Feeds:
Posts
Comments

Archive for March, 2012

You would think that since I spend most of my week waking and baking (no, not like that…) that it would be the farthest thing from my mind on my days off. But the truth is I still wake up in the middle of the night with ideas of things I want to create. And it’s honestly just so much fun to piddle around in your kitchen without any pressure of deadlines and what not.

So yesterday I felt like making pie. No real reason. Just wanted to. I ask my husband what kind of pie he wants… he immediately replies, “Apple. With vanilla ice cream.” I of course try to sneak in different (“creative”) things like brandy soaked cherries or caramel ice cream, but he just wants plain, simple ole apple pie. “Alright,” I say as I concede. =)

I don’t often make pie. I’d honestly rather make cake or cupcakes. Not that I have anything against pie, I’m just a cake girl. Plus, a pie just has a whole lot of fat in it. Or at least it should (otherwise it’s not really pie). And there’s not really anything you can do to take the fat out of it, without making it taste like a bland piece of non-flaky cardboard (and who the hell wants to eat that).

But I’ll be honest with you. This pie, while good, wasn’t “great.” My husband thought it was good. And I wouldn’t exactly spit it out of my mouth or anything, but it was just missing something I thought. But then again, I always think things could be improved, so take that for what you will. So here’s my advice, if you make this pie, add a pinch or two of salt to the apple filling, and several pats of vegan butter. Fat carries flavor, and a small amount of salt enhances – but don’t make it salty by any means. And, though it’s less healthy, use AP flour or white pastry flour instead of whole wheat pastry flour. The whole wheat flour made the crust very difficult to handle, and also lended a sort of “healthy” flavor to the pie (which isn’t supposed to be there of course).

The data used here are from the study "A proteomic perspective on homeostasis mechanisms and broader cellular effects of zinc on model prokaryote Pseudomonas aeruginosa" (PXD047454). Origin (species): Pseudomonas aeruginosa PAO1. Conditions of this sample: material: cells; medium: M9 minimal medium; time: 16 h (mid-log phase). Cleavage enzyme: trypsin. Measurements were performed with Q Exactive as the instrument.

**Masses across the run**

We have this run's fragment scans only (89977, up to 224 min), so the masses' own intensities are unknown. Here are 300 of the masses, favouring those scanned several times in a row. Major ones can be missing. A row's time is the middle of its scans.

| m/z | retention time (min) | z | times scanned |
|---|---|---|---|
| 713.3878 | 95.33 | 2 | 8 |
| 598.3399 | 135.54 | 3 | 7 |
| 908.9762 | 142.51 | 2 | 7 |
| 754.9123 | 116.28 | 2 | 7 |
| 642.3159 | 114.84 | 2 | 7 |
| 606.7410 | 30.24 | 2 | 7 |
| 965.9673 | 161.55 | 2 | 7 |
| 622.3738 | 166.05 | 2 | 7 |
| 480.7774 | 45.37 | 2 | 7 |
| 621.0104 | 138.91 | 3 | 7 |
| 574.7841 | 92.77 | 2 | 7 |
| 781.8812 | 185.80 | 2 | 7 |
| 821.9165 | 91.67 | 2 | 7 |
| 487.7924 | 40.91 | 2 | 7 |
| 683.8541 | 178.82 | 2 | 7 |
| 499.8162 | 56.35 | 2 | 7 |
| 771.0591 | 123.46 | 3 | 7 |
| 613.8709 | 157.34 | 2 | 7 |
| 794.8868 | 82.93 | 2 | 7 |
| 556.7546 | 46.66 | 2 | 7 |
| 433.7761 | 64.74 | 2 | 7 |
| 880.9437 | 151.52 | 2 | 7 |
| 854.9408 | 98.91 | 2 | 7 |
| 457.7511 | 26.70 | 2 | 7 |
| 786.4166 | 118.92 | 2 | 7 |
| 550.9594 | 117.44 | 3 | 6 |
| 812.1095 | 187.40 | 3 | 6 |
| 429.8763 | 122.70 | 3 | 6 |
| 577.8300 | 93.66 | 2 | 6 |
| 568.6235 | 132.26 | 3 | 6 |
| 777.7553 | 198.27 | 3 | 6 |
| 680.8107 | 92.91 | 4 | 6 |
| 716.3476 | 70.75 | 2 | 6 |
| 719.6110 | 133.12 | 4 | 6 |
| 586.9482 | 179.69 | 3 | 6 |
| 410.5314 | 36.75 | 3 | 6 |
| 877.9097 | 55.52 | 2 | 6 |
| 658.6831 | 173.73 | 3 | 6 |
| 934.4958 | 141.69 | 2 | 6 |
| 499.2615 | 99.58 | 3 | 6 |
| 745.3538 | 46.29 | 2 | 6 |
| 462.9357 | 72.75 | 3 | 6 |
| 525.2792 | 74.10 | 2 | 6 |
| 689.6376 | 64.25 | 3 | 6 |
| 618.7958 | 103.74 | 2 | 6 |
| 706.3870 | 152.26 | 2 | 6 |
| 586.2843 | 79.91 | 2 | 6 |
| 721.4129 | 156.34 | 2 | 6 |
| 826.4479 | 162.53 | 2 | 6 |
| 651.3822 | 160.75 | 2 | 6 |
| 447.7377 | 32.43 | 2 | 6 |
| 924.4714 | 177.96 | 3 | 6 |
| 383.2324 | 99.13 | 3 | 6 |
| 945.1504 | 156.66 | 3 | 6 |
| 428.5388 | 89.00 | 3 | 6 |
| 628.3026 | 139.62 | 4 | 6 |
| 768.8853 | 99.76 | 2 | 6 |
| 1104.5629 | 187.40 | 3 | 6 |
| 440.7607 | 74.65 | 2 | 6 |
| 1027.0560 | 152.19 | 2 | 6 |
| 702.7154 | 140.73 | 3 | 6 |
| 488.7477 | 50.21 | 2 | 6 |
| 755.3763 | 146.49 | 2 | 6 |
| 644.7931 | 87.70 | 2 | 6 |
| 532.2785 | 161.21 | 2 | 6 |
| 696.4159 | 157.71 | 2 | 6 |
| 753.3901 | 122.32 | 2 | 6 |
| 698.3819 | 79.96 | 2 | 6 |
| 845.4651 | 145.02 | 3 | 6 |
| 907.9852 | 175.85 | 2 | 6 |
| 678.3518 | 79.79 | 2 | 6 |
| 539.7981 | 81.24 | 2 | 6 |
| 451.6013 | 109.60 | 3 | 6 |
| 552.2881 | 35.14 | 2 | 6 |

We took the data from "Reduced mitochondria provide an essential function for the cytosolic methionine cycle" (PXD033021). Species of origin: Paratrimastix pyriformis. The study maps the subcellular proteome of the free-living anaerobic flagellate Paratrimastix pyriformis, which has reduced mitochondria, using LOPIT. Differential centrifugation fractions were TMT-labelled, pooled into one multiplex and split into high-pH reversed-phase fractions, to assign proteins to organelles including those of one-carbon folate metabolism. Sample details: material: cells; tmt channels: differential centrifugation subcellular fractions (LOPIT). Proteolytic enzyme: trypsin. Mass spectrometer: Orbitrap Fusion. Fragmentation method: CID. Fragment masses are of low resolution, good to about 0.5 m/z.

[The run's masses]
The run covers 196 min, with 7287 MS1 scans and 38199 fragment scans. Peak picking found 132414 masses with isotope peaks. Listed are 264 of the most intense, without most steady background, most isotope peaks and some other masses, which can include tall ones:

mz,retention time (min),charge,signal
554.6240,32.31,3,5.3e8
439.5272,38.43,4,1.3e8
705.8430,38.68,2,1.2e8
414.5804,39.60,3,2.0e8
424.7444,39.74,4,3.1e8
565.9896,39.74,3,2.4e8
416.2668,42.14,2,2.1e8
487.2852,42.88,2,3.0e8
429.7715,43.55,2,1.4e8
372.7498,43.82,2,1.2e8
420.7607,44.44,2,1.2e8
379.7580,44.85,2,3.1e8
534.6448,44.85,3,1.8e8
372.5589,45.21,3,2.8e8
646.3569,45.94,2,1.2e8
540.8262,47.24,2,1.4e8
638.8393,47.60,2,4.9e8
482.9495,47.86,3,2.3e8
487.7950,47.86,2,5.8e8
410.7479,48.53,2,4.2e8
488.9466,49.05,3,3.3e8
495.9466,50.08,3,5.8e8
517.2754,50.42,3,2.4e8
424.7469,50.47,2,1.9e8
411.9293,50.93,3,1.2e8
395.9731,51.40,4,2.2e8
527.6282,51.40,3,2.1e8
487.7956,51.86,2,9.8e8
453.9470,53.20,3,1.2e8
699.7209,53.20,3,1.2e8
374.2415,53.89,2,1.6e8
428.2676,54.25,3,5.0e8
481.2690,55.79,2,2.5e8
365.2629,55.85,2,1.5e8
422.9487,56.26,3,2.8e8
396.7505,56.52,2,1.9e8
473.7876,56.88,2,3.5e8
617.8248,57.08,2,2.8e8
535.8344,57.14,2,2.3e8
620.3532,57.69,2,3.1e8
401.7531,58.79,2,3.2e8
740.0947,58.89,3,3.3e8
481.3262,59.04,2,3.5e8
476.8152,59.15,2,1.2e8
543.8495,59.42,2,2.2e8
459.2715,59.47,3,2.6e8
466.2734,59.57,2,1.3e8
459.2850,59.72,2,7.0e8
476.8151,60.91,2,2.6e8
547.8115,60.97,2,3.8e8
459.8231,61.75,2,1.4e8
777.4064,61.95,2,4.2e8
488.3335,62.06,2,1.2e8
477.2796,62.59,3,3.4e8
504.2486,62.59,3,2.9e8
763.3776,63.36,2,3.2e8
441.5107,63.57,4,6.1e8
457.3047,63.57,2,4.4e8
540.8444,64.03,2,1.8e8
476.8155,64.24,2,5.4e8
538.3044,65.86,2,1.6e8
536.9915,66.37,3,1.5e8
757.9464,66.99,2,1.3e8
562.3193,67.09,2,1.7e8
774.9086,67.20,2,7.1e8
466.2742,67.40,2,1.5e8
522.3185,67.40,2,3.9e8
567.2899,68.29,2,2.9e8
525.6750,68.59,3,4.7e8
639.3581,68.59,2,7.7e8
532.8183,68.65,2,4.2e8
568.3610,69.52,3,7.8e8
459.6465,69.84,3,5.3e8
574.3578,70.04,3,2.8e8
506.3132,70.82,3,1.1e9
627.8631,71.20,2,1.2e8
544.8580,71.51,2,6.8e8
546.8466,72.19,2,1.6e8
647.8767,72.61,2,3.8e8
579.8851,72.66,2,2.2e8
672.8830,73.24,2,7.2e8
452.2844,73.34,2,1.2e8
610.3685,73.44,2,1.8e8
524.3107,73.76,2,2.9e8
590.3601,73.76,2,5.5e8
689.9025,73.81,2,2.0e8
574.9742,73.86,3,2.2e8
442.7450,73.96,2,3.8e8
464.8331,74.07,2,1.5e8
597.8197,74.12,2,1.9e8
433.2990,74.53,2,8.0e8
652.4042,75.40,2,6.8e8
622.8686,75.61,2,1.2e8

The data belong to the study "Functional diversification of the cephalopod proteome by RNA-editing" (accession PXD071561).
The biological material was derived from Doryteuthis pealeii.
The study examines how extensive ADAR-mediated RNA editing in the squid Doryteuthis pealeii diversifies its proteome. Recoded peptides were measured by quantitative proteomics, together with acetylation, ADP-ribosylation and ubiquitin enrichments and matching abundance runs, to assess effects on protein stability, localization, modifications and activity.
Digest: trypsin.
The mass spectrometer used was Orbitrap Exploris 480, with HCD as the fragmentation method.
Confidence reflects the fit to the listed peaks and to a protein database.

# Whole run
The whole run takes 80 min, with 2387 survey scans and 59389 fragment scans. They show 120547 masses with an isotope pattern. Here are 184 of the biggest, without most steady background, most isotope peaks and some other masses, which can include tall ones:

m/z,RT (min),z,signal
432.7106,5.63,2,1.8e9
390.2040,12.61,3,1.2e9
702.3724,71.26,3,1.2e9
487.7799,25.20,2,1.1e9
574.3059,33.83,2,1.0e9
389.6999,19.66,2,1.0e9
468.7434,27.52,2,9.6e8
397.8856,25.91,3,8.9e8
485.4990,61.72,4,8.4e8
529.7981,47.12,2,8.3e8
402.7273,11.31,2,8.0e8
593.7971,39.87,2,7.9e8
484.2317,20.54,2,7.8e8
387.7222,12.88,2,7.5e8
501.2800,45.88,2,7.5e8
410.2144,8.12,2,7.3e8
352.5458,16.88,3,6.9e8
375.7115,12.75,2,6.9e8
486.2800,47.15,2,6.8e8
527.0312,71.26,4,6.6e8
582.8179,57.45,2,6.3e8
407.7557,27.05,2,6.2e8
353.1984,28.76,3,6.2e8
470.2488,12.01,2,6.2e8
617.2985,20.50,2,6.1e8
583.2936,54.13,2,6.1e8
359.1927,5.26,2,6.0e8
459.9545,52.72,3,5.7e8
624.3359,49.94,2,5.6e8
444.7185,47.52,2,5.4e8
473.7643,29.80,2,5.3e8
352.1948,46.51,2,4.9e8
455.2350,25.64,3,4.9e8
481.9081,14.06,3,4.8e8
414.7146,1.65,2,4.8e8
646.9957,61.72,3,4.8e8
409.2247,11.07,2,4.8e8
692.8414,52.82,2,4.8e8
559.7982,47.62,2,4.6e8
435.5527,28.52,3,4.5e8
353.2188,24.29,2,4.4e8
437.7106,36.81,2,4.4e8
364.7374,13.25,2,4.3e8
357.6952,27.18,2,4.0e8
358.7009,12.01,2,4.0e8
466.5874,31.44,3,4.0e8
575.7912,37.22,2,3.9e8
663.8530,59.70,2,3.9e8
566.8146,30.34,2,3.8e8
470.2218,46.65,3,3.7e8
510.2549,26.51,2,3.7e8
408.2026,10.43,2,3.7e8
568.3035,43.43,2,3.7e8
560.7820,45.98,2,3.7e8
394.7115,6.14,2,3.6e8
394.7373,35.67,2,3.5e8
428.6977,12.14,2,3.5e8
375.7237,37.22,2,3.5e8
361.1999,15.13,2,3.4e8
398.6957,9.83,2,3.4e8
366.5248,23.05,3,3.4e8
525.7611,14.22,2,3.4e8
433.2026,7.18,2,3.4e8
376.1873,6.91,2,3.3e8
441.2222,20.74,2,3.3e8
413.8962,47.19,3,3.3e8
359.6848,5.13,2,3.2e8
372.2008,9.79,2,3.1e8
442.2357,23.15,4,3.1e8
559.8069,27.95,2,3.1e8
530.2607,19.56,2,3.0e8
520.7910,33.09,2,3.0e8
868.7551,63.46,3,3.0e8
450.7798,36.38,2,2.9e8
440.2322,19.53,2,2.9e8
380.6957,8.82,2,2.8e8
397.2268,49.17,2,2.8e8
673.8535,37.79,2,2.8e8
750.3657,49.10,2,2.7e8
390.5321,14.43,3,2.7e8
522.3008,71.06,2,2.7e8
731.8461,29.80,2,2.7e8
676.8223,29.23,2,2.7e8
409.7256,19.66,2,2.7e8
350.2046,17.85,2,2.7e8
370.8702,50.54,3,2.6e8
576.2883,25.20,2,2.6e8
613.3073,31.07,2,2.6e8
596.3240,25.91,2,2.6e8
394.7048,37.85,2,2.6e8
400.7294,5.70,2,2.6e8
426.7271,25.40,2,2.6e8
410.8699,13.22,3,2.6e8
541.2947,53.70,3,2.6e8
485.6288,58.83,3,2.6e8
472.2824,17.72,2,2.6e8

For the Crust

  • 5oz pastry or AP flour
  • 1/2 T cinnamon sugar (just a mix of sugar with some cinnamon)
  • 1/4 t salt
  • 4oz cold, diced vegan butter (use the Earth Balance sticks, tub butter is too liquidy)
  • 2 1/2 T cold water

This is the cheater method to making pie dough. Put the flour, sugar and salt in the food processor. Add the diced butter and pulse several times until the butter clumps are between the size of cornmeal and green peas. Add the water, pulse a few more times just until the dough starts to come together but by no means is actually clumping together. You should be able to clump it with your hand but it shouldn’t clump on its own. Dump it out on the counter. Bring it into a mound with your hands. Wrap it tightly in plastic wrap and press it into a flat (1 – 2 in thick), round disk with your hands and arms; try to smooth out any cracks. Toss it in the fridge for at least an hour.

For the Streusel

  • 5oz Ap flour
  • 3oz brown sugar
  • 2oz raw sugar
  • 1/4 t salt
  • 1/4 t cinnamon
  • 1/4 t ground ginger
  • pinch of nutmeg
  • 1 1/2oz rolled oats (optional)
  • 1 1/2oz chopped almonds (optional)
  • 4oz cold, diced vegan butter (Earth Balance sticks)

Place all the dry ingredients except the oats and almonds in the food processor and pulse to combine. Add the butter and pulse a few times. Dump the mixture into a bowl, add the oats and almonds and work it with your hands until the butter clumps are small and evenly distributed. Cover the bowl and refrigerate until ready to use.